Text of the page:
PSYC 3850 Lecture Notes - Multidisciplinary Approach, Genetic Testing, Behavioural Sciences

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Published on 17 Apr 2013
School
University of Guelph
Department
Psychology
Course
PSYC 3850
Chapter 1- Understanding Intellectual Disabilities
Historical Perspectives
Before 1800, having an intellectual disability was not an urgent problem because those with more severe disabilities were either killed
or died of natural causes at an early age
Earliest written reference to intellectual disabilities was in 1552 B.C., in a time where severe head injuries were not uncommon (=
abnormal behaviour)
Evidence that some surgical procedures were conducted on these skulls to “free” the evil spirits causing these behaviours
Primitive tribes viewed those with disabilities as an economic drain, as they consumed food/water but did not contribute
In the 6th century political authority determined that cripples should be helped, and distinguished between mental illness and
intellectual disparities
Early 20th century reproductive sterilization debate began; fear of disabilities promoted support for methods that would “control it”
(sterilization and isolation)
Disciplines and Professions
Disciplinary perspectives and contributions
o People with intellectual disabilities are similar to those without in their need for love, independence, support and respect
o Benefit to a greater degree from services like medicine, education, psychology, etc
Terminology
o Characterization of intellectual disabilities has moved from a genetically determines and incurable condition to a more fluid
conceptualization which includes biomedical causes as well as environmental and social
o Only 20% of intellectual disabilities is caused by biomedical factors and incidence of milder forms of intellectual disabilities is
much higher for people of low SES (support for environmental influence)
Contributions of biological and medical sciences
o A physician is frequently the first professional to identify, diagnose and counsel parents of children with intellectual disabilities
o Medical research is another important area, and as a result it has not become possible to implement procedures that prevent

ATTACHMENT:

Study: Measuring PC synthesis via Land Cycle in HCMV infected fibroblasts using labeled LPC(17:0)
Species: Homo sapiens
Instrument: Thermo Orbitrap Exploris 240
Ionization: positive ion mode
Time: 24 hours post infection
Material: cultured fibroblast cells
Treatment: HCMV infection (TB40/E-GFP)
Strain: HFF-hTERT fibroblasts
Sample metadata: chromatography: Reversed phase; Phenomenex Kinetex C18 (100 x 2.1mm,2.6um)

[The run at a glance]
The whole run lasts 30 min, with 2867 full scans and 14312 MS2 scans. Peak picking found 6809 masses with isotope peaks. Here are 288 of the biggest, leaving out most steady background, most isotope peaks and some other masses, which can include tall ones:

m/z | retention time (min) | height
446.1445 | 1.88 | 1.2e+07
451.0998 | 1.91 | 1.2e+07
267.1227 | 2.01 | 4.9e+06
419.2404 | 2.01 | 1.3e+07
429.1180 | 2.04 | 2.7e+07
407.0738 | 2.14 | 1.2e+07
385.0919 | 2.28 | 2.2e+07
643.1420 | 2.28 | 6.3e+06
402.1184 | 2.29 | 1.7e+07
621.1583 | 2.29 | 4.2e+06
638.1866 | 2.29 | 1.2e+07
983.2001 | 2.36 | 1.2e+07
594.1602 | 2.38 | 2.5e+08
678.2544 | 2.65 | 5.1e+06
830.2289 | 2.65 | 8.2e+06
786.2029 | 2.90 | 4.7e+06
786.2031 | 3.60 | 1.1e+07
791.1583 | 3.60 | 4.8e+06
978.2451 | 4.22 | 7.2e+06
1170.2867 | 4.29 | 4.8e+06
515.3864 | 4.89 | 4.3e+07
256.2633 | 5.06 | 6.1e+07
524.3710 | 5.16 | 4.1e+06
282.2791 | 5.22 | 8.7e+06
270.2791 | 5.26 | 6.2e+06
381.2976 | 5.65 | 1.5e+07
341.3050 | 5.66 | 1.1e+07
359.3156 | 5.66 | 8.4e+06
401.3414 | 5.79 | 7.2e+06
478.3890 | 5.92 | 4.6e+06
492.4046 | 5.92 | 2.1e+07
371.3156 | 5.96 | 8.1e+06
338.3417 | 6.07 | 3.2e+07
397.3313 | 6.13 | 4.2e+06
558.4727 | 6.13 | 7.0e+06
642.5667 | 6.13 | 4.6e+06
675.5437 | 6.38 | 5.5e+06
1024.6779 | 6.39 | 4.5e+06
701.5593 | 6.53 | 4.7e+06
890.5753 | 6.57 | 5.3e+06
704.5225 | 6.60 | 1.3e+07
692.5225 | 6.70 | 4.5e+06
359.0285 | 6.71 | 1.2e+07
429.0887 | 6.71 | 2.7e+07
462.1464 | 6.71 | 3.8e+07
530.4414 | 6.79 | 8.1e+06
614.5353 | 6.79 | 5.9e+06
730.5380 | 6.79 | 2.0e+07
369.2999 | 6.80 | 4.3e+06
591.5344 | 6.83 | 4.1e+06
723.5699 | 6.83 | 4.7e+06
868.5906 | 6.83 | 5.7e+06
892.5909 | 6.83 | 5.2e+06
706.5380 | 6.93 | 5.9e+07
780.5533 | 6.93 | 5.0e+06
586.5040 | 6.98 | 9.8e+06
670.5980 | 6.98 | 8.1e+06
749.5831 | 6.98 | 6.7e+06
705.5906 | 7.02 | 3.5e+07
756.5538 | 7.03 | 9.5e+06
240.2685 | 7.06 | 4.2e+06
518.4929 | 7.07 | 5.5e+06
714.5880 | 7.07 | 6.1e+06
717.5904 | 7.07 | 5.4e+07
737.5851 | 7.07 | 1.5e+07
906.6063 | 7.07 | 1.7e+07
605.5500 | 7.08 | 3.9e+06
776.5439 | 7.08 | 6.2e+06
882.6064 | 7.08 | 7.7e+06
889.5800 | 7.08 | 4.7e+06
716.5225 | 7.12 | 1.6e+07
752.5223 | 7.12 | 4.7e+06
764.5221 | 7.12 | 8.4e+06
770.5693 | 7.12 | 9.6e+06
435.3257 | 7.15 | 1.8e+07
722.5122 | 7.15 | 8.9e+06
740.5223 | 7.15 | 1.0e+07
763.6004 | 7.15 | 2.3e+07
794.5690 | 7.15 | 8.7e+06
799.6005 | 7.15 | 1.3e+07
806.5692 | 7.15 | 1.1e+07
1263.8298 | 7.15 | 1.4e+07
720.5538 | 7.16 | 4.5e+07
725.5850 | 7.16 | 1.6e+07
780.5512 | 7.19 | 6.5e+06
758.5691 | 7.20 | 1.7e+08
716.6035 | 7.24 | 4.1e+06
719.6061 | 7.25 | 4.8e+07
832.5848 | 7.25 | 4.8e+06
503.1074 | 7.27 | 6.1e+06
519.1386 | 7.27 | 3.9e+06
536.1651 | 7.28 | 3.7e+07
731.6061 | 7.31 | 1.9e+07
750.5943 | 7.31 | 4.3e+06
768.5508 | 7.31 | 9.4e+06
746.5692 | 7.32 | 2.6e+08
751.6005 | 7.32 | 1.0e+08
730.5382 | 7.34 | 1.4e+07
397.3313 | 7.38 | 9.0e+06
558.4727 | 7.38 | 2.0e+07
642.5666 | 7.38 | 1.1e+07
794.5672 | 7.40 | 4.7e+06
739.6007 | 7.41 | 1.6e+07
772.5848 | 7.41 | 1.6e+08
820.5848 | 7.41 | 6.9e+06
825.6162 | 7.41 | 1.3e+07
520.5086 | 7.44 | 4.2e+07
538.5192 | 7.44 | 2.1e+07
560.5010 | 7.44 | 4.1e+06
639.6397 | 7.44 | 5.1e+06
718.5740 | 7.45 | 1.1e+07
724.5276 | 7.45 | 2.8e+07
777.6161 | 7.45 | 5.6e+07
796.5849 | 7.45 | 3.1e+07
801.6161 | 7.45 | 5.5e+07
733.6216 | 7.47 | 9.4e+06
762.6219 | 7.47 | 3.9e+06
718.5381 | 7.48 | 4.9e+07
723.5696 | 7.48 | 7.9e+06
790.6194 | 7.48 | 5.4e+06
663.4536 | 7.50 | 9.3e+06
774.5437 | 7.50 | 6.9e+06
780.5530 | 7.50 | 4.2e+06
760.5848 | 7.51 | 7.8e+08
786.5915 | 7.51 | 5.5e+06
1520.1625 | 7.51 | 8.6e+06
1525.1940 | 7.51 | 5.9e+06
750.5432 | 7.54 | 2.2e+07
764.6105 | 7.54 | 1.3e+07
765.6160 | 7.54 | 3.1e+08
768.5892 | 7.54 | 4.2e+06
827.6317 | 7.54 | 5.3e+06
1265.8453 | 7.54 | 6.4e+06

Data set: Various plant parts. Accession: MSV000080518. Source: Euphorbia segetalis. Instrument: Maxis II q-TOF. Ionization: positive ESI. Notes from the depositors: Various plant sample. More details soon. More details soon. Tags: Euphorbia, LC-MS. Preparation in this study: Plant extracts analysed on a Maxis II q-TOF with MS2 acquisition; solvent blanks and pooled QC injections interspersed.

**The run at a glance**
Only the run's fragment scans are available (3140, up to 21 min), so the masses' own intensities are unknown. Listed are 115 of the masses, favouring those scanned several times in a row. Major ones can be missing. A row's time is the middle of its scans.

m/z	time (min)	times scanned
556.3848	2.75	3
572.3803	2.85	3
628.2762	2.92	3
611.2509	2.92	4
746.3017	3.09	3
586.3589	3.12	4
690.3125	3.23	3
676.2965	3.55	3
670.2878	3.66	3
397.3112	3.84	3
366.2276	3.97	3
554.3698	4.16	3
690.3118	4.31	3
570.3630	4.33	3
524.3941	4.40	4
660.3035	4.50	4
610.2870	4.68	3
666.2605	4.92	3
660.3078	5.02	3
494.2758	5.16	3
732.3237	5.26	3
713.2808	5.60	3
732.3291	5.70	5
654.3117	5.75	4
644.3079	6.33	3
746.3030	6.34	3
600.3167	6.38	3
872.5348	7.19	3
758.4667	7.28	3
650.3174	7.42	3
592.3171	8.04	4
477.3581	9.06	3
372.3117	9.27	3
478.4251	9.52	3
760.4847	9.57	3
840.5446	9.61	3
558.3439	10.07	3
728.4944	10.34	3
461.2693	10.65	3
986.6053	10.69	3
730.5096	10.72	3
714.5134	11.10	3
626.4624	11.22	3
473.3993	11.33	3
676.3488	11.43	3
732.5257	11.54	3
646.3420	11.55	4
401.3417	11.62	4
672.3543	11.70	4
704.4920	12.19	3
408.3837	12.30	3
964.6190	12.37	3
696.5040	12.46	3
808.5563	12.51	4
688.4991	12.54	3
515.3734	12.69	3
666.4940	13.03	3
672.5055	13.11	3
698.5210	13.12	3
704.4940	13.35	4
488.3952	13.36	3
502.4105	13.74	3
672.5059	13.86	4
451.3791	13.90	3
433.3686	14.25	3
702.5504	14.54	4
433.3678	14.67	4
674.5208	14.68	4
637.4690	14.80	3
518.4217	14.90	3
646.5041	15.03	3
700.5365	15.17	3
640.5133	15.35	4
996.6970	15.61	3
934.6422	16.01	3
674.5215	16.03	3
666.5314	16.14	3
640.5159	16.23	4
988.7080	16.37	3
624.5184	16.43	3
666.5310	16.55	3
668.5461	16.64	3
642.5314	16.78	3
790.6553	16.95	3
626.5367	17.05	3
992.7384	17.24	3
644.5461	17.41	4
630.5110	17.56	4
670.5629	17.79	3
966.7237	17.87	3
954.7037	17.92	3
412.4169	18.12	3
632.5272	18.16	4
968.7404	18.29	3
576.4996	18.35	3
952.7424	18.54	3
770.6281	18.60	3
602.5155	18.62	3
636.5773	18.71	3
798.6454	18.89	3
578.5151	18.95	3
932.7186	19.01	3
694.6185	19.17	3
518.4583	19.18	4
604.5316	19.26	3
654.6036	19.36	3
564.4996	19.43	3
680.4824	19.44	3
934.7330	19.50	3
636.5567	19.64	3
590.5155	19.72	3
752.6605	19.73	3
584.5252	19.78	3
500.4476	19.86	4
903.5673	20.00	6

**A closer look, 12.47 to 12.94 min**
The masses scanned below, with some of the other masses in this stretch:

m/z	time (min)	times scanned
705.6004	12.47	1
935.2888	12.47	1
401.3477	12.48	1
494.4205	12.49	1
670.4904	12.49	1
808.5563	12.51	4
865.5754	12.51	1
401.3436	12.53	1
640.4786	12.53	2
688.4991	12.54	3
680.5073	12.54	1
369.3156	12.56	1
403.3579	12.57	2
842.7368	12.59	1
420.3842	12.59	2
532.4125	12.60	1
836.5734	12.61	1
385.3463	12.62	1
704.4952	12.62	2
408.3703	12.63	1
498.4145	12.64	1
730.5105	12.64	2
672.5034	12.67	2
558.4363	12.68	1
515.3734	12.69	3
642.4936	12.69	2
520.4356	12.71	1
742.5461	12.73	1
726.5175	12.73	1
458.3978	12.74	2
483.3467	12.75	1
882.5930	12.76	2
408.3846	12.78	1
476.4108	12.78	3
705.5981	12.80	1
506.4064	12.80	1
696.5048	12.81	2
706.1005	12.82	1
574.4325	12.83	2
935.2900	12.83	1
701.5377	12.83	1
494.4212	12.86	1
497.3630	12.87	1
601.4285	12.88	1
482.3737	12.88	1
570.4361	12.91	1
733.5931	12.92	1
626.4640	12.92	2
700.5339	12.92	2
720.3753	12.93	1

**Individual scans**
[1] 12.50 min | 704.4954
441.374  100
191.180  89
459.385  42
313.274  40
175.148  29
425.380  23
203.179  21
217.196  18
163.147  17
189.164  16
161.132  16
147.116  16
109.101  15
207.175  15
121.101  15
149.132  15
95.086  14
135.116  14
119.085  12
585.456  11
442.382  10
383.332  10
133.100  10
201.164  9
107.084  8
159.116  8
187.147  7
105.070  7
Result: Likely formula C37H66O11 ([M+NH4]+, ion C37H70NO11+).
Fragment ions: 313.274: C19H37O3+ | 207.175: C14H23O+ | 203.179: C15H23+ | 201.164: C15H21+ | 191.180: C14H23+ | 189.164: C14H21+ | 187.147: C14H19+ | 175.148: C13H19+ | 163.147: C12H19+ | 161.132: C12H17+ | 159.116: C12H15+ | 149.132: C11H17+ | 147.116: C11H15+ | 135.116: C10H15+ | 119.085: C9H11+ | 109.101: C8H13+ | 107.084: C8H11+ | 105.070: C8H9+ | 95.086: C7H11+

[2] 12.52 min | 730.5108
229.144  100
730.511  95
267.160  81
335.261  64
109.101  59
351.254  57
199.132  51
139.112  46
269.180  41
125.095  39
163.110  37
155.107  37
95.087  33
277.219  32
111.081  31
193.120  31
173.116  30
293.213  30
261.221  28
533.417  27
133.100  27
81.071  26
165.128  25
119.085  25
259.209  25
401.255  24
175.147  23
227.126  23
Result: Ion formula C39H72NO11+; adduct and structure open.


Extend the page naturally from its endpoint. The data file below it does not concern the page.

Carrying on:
some forms of intellectual disabilities (ex: phenylketonuria)
o Advances in genetics have allowed prospective parents who may be carriers of defective genes to undergo genetic screening and
receive counseling regarding the likelihood of having a child with the defect
o Psychiatry is also involved in dealing with intellectual disabilities
Contributions of the behavioural sciences
o Three important areas in which psychology has contributed are
Intelligence theory and testing
Learning theory research
Interpersonal social aspects
o This is partly a result of experimental psychology
o Anthropology has focused little on these disabilities, but has added information about the adaptation of disabled people to their
environment (observation= qualitative data)
o Sociology has viewed these disabilities from concepts of social competence and deviance
o The law has also been an important force, which operates in an adversarial role
Contributions of education
o The role of education in intellectual disabilities is primarily one of providing effective research-based instruction
o Contributions have been to
Identify needs
Stimulate research and theory
Coordinate and deliver instruction and related services
o Identifying children with intellectual disabilities was one of the earliest efforts
IQ test was first developed, then it was recognized that social factors were also important in determining a child’s present
and future performance levels
o Educators act as a catalyst core, stimulating the efforts of the disciplines and then using their findings
Disciplinary collaboration
o Lack of interdisciplinary collaboration results in les effective service delivery
o 2 factors have prompted the progress of bridging the gaps among perspective
People with intellectual disabilities being served are the ultimate beneficiaries of improved cooperation
Realization that something can actually be done to promote interdisciplinary collaboration
o Cooperation is also important at the practitioner level- the contact point between the service delivery system and the person with
an intellectual disability
o Inclusion (placing children in general education classes) requires collaboration between general and special educations and other
team members (ex: psychologists)
Intellectual Disabilities as a Concept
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